The U.S. Economy in WWII as a Model for Coping with Climate Change
Hugh Rockoff ()
No 22590, NBER Working Papers from National Bureau of Economic Research, Inc
During World War II the United States rapidly transformed its economy to cope with a wide range of scarcities, such as shortfalls in the amounts of ocean shipping, aluminum, rubber, and other raw materials needed for the war effort. This paper explores the mobilization to see whether it provides lessons about how the economy could be transformed to meet scarcities produced by climate change or other environmental challenges. It concludes that the success of the United States in overcoming scarcities during World War II without a major deterioration in living standards provides a basis for optimism that environmental challenges can be met, but that the unique political consensus that prevailed during the war limits the practical usefulness of the wartime model.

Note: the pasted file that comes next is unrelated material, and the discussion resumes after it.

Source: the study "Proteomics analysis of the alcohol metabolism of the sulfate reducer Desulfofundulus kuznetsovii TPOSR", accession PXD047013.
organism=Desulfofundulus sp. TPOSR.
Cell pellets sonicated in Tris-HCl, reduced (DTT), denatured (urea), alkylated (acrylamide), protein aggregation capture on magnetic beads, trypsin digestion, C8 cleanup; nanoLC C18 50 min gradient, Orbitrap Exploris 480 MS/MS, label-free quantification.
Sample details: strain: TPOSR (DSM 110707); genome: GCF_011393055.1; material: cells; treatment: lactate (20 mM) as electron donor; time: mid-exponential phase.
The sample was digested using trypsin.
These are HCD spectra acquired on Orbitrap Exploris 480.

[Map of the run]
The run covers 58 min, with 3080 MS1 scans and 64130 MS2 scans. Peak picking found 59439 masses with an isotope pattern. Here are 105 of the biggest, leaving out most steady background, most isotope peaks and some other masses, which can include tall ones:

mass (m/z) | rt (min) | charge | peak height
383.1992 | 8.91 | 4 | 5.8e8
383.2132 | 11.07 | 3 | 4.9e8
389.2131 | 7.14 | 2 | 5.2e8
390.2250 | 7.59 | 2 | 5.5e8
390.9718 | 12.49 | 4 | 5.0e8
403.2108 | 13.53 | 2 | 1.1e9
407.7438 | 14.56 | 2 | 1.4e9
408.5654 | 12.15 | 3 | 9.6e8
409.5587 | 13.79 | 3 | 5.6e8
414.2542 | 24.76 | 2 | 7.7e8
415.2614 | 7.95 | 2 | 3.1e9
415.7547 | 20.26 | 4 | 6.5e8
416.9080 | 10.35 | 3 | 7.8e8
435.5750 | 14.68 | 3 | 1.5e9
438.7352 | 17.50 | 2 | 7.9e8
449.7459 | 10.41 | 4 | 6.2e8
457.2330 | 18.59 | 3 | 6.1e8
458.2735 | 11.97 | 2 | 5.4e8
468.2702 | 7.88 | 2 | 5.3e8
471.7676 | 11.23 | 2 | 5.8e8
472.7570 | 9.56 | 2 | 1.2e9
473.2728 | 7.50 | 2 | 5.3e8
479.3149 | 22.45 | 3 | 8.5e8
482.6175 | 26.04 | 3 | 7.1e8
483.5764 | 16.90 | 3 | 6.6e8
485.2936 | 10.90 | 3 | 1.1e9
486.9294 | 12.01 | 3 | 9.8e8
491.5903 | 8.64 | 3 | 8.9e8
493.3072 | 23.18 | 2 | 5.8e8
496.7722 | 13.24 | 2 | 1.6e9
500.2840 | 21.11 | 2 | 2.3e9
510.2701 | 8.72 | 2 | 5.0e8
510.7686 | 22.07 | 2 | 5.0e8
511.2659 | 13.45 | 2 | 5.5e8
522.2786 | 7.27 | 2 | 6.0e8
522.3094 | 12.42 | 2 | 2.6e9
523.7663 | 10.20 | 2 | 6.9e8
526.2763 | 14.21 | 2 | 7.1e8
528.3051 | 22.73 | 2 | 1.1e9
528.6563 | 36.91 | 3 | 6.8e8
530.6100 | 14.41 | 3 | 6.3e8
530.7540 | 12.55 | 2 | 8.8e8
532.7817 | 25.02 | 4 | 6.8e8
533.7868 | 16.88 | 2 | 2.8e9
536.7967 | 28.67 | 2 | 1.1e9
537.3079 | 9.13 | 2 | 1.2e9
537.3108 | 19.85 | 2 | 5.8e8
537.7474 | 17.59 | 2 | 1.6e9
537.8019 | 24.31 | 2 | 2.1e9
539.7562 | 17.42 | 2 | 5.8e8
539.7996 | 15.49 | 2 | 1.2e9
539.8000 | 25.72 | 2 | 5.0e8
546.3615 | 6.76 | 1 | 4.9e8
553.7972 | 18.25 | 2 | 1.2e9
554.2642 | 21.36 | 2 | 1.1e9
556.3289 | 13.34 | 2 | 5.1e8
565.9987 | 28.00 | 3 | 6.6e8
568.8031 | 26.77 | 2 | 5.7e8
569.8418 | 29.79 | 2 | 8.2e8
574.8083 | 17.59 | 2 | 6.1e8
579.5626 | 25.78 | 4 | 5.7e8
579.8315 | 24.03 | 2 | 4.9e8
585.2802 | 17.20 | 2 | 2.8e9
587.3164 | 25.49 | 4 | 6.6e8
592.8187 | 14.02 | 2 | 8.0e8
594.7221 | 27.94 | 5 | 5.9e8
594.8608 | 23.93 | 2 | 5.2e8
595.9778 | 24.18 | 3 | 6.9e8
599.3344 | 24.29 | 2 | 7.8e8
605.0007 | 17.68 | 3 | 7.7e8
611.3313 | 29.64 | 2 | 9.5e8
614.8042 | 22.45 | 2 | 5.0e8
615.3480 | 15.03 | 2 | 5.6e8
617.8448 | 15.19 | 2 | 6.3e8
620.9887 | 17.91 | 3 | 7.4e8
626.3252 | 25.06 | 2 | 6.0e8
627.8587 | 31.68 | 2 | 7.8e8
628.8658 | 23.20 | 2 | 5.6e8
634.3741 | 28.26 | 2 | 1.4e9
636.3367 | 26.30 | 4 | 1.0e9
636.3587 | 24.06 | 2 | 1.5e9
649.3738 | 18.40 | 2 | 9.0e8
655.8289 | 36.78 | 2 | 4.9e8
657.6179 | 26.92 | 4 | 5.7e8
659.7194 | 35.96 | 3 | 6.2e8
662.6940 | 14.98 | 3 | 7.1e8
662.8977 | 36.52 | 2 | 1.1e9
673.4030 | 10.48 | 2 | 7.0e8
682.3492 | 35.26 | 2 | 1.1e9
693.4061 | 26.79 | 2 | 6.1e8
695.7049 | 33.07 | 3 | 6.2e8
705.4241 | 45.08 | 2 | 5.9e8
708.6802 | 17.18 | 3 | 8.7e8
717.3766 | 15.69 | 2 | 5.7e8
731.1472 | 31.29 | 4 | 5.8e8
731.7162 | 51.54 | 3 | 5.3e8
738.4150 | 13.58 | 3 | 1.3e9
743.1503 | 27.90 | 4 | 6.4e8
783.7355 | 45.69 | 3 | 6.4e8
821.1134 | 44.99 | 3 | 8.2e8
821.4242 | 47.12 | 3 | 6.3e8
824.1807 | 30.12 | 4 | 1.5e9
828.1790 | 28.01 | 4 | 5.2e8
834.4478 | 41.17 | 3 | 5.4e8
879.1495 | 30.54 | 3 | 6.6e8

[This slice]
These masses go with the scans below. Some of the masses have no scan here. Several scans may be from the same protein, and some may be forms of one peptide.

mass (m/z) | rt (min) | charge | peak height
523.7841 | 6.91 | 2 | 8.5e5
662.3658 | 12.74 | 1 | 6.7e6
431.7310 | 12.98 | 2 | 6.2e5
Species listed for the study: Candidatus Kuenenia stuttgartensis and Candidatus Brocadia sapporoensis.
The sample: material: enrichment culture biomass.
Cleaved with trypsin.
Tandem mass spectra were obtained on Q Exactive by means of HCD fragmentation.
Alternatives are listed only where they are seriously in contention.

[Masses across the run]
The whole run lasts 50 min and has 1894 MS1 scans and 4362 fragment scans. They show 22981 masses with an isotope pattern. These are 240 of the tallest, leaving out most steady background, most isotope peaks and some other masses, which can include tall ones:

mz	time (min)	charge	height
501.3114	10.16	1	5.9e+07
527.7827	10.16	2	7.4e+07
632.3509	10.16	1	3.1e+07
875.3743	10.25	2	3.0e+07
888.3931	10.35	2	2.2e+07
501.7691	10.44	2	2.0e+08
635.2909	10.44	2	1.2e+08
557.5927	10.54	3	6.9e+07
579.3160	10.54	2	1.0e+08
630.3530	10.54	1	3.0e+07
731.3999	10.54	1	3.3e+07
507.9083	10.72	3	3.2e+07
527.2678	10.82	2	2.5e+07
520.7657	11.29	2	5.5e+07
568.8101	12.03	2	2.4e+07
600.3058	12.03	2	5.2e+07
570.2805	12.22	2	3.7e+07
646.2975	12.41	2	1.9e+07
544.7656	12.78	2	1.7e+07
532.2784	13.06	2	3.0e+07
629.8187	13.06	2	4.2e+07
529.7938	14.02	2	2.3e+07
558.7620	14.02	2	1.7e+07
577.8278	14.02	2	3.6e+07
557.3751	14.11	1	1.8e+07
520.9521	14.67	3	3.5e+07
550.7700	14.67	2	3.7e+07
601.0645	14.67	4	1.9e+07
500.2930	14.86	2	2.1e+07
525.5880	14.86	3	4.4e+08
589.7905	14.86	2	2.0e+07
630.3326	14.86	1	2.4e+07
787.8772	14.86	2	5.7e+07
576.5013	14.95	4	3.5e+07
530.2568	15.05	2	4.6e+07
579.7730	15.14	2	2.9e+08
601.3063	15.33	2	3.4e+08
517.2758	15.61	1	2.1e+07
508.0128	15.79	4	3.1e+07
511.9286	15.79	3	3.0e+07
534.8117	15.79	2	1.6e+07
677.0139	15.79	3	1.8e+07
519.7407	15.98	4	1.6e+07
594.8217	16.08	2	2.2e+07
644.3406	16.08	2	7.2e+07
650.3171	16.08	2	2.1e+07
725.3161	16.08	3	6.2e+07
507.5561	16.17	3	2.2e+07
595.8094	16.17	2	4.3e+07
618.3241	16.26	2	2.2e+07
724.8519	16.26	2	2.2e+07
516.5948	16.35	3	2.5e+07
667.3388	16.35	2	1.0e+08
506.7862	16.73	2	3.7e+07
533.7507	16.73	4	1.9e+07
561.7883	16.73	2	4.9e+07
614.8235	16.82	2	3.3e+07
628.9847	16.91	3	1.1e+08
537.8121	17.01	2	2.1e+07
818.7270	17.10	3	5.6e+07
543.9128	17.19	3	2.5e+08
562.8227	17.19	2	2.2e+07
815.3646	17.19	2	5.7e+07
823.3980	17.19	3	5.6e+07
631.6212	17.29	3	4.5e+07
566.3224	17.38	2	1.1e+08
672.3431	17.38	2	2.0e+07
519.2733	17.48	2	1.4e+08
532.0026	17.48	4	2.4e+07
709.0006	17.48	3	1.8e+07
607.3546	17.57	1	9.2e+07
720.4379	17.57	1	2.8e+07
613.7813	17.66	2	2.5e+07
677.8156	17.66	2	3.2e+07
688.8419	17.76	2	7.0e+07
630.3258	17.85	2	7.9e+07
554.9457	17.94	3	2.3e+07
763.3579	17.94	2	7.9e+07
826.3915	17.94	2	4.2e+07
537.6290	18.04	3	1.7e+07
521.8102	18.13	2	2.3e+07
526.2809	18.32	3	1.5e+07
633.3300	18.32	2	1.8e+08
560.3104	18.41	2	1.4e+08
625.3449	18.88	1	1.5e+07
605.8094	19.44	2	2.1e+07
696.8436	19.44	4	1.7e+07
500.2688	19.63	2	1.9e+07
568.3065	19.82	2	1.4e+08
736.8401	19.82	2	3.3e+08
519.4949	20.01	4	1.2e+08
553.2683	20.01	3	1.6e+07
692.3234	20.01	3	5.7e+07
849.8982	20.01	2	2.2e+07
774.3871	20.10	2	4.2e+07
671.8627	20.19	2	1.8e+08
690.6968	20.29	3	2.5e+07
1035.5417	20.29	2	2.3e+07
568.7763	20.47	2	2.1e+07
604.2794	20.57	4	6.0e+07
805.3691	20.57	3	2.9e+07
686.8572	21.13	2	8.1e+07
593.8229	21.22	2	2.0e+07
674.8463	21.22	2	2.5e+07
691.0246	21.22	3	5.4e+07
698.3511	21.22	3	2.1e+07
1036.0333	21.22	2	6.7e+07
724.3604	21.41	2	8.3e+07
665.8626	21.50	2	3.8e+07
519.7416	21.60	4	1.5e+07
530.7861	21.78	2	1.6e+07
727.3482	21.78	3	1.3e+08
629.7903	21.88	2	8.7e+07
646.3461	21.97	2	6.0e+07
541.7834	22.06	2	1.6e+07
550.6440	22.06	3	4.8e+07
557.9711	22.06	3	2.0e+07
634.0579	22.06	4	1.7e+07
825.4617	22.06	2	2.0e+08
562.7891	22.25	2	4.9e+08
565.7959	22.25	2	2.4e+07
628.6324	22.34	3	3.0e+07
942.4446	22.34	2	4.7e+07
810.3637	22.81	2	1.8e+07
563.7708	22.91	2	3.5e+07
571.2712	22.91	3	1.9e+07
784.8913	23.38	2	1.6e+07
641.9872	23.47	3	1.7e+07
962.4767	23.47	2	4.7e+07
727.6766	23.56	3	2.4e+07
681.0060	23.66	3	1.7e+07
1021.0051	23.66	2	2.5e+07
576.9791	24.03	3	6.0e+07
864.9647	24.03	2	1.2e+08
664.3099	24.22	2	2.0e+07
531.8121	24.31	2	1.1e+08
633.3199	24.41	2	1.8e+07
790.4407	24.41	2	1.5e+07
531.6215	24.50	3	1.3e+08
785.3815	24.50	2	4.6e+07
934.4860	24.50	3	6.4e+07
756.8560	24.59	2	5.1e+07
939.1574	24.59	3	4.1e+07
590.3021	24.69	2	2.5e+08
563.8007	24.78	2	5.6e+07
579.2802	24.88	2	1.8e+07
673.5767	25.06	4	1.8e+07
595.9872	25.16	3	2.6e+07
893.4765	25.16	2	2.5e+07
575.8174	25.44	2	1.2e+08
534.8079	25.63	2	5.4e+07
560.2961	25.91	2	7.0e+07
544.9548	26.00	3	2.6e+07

JEL-codes: N42 (search for similar items in EconPapers)
New Economics Papers: this item is included in nep-agr, nep-env, nep-his and nep-sog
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Working Paper: The U.S. Economy in WWII as a Model for Coping with Climate Change (2016)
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Persistent link: https://EconPapers.repec.org/RePEc:nbr:nberwo:22590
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